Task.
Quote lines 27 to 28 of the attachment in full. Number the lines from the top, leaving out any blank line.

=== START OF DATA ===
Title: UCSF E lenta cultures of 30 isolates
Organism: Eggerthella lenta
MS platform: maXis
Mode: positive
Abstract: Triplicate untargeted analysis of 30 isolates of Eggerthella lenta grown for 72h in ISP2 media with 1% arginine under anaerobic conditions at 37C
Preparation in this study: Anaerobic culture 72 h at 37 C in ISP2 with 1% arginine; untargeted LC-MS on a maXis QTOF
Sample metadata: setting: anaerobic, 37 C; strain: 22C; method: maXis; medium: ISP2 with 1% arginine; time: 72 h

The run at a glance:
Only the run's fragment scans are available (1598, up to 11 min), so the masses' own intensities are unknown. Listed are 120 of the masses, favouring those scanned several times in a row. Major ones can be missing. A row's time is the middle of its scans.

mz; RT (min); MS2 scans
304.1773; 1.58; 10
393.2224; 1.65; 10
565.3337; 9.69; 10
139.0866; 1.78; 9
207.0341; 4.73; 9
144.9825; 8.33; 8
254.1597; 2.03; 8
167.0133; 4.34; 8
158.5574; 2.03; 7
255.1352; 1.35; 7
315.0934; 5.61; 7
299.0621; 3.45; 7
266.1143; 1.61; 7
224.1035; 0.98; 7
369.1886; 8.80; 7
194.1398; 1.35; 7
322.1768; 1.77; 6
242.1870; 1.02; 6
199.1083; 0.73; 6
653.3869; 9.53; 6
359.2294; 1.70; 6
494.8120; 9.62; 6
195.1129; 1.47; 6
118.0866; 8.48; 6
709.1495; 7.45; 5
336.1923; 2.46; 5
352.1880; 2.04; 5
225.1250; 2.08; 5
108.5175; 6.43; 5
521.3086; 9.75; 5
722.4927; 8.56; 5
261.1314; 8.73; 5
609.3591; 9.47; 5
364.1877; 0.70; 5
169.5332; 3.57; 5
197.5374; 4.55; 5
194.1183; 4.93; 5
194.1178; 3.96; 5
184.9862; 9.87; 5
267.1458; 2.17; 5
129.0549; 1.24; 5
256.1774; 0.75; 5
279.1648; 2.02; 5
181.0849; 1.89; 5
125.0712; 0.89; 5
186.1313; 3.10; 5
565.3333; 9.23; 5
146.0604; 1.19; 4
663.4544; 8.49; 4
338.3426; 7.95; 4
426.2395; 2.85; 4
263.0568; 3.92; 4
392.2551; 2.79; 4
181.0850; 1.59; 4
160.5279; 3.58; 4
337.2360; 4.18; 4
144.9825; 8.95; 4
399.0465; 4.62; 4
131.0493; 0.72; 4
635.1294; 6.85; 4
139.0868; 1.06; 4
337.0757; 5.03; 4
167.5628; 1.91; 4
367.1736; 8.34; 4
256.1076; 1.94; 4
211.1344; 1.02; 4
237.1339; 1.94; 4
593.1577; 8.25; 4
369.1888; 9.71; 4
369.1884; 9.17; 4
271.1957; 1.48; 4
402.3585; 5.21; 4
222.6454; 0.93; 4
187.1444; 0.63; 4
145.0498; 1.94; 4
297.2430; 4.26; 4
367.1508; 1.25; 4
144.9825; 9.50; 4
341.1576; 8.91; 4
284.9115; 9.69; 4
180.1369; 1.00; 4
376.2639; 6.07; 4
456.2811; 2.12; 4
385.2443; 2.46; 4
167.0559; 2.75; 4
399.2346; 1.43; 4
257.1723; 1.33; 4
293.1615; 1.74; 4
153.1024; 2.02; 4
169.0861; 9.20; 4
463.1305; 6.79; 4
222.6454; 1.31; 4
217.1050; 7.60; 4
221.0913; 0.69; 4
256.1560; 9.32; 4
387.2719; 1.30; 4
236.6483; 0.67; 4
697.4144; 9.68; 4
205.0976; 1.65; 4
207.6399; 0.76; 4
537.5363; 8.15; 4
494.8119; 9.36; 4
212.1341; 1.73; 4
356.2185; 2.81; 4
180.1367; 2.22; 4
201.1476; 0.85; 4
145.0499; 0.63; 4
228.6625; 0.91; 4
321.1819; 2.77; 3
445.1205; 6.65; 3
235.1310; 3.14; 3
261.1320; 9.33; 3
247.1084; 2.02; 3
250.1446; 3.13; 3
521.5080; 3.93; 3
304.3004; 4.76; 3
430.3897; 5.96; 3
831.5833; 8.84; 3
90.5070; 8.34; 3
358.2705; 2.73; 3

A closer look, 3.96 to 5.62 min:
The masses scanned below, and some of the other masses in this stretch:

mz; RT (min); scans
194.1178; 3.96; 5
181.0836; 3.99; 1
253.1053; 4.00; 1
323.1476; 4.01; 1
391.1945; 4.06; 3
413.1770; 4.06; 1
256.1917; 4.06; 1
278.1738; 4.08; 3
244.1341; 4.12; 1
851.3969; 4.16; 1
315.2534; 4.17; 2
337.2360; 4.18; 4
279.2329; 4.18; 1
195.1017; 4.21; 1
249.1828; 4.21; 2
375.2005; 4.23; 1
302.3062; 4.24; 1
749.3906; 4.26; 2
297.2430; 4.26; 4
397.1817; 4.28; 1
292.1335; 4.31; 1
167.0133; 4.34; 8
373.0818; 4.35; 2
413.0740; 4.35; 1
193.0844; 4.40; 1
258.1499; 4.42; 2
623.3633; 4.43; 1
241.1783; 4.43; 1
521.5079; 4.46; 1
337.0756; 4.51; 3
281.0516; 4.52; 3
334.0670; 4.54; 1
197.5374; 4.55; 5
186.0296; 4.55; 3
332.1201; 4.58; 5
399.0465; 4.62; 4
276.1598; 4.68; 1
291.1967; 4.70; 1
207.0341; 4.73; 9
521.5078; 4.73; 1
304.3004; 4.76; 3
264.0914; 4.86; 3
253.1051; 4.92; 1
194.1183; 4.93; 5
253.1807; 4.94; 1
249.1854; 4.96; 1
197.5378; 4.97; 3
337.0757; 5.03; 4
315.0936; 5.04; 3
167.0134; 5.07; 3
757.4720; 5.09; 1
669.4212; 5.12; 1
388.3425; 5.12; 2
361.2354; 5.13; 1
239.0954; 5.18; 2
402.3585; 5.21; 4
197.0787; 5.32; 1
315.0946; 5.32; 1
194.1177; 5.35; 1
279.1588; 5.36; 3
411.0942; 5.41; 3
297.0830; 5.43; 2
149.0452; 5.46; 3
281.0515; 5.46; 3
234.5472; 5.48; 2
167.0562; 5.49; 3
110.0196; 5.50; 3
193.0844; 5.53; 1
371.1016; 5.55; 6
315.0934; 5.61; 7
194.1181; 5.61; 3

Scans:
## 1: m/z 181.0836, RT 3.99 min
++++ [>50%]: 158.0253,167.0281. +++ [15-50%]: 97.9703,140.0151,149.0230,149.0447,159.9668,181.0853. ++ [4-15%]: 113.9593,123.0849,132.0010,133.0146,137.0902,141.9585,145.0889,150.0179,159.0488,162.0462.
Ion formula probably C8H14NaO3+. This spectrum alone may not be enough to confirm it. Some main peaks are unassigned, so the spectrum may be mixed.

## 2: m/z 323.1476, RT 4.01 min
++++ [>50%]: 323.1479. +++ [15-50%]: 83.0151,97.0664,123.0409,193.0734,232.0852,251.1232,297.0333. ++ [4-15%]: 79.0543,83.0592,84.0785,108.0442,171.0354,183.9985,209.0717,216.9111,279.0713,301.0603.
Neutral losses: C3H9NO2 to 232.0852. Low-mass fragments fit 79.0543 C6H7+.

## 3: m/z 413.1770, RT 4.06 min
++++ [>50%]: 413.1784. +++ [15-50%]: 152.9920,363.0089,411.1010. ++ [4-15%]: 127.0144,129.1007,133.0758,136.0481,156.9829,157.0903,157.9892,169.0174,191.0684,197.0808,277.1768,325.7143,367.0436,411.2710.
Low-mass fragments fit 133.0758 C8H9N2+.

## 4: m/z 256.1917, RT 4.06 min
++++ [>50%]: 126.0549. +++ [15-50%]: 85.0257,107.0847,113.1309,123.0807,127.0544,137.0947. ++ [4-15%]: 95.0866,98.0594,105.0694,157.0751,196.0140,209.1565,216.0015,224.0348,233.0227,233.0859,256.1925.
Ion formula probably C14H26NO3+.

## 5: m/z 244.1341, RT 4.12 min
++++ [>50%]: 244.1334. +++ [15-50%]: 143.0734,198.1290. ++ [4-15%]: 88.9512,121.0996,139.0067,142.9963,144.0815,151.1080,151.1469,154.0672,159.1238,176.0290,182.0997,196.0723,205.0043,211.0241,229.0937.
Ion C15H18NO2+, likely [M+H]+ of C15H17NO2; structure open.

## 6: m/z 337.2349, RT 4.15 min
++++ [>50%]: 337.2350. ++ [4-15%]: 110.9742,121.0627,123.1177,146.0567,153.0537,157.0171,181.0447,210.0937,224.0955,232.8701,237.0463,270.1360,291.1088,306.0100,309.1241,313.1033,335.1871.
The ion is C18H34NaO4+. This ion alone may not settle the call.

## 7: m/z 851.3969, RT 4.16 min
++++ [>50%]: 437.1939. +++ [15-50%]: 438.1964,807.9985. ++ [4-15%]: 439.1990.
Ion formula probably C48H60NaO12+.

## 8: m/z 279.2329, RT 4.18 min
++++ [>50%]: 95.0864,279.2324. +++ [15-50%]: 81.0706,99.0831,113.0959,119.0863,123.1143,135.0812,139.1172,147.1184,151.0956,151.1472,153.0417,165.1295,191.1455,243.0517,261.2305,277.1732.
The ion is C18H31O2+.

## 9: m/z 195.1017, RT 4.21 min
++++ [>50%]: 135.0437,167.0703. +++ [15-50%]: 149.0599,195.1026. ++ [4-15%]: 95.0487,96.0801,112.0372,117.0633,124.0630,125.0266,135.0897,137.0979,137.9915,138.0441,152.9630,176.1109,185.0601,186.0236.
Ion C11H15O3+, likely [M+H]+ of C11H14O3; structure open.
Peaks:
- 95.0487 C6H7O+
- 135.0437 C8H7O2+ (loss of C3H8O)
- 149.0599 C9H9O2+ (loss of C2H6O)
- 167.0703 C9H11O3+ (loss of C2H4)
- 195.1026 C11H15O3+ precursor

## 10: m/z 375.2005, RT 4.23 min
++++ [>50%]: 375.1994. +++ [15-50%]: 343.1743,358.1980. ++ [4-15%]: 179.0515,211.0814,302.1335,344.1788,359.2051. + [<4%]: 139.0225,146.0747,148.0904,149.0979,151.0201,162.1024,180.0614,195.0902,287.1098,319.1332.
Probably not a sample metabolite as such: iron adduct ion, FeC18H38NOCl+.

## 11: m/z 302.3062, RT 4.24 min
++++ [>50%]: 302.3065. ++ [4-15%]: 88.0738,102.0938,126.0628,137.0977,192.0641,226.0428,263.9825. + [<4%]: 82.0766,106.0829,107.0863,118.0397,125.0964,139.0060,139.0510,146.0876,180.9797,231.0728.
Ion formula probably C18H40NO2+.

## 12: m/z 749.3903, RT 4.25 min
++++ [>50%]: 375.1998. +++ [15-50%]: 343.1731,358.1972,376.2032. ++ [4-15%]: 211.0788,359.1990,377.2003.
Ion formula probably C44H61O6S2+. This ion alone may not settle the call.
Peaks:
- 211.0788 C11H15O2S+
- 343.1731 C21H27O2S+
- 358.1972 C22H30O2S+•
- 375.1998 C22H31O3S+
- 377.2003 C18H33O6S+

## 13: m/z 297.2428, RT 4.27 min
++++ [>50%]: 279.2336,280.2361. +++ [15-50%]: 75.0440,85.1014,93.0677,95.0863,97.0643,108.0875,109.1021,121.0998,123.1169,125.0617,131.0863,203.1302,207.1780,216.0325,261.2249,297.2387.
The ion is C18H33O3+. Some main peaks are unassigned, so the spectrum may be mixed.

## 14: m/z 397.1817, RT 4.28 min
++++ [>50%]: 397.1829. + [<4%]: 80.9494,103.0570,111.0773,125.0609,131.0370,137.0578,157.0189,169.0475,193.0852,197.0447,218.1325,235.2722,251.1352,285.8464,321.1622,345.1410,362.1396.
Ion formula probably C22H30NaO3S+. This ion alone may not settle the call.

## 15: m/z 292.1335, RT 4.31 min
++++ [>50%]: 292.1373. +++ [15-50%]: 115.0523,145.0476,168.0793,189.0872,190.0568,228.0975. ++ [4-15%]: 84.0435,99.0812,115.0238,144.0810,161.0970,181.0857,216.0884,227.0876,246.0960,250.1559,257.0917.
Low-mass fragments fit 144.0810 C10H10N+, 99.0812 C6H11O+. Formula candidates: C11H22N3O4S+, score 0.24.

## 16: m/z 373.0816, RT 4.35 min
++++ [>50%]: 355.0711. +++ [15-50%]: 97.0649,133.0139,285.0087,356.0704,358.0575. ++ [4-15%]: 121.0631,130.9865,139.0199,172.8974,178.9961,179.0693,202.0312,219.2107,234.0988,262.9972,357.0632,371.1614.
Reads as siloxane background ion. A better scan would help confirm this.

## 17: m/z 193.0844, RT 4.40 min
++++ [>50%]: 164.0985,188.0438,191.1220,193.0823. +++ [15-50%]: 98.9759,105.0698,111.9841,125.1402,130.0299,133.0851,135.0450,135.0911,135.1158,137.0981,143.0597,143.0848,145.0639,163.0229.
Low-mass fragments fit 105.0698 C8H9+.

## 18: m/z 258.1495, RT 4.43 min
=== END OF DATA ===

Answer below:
322.1768; 1.77; 6
242.1870; 1.02; 6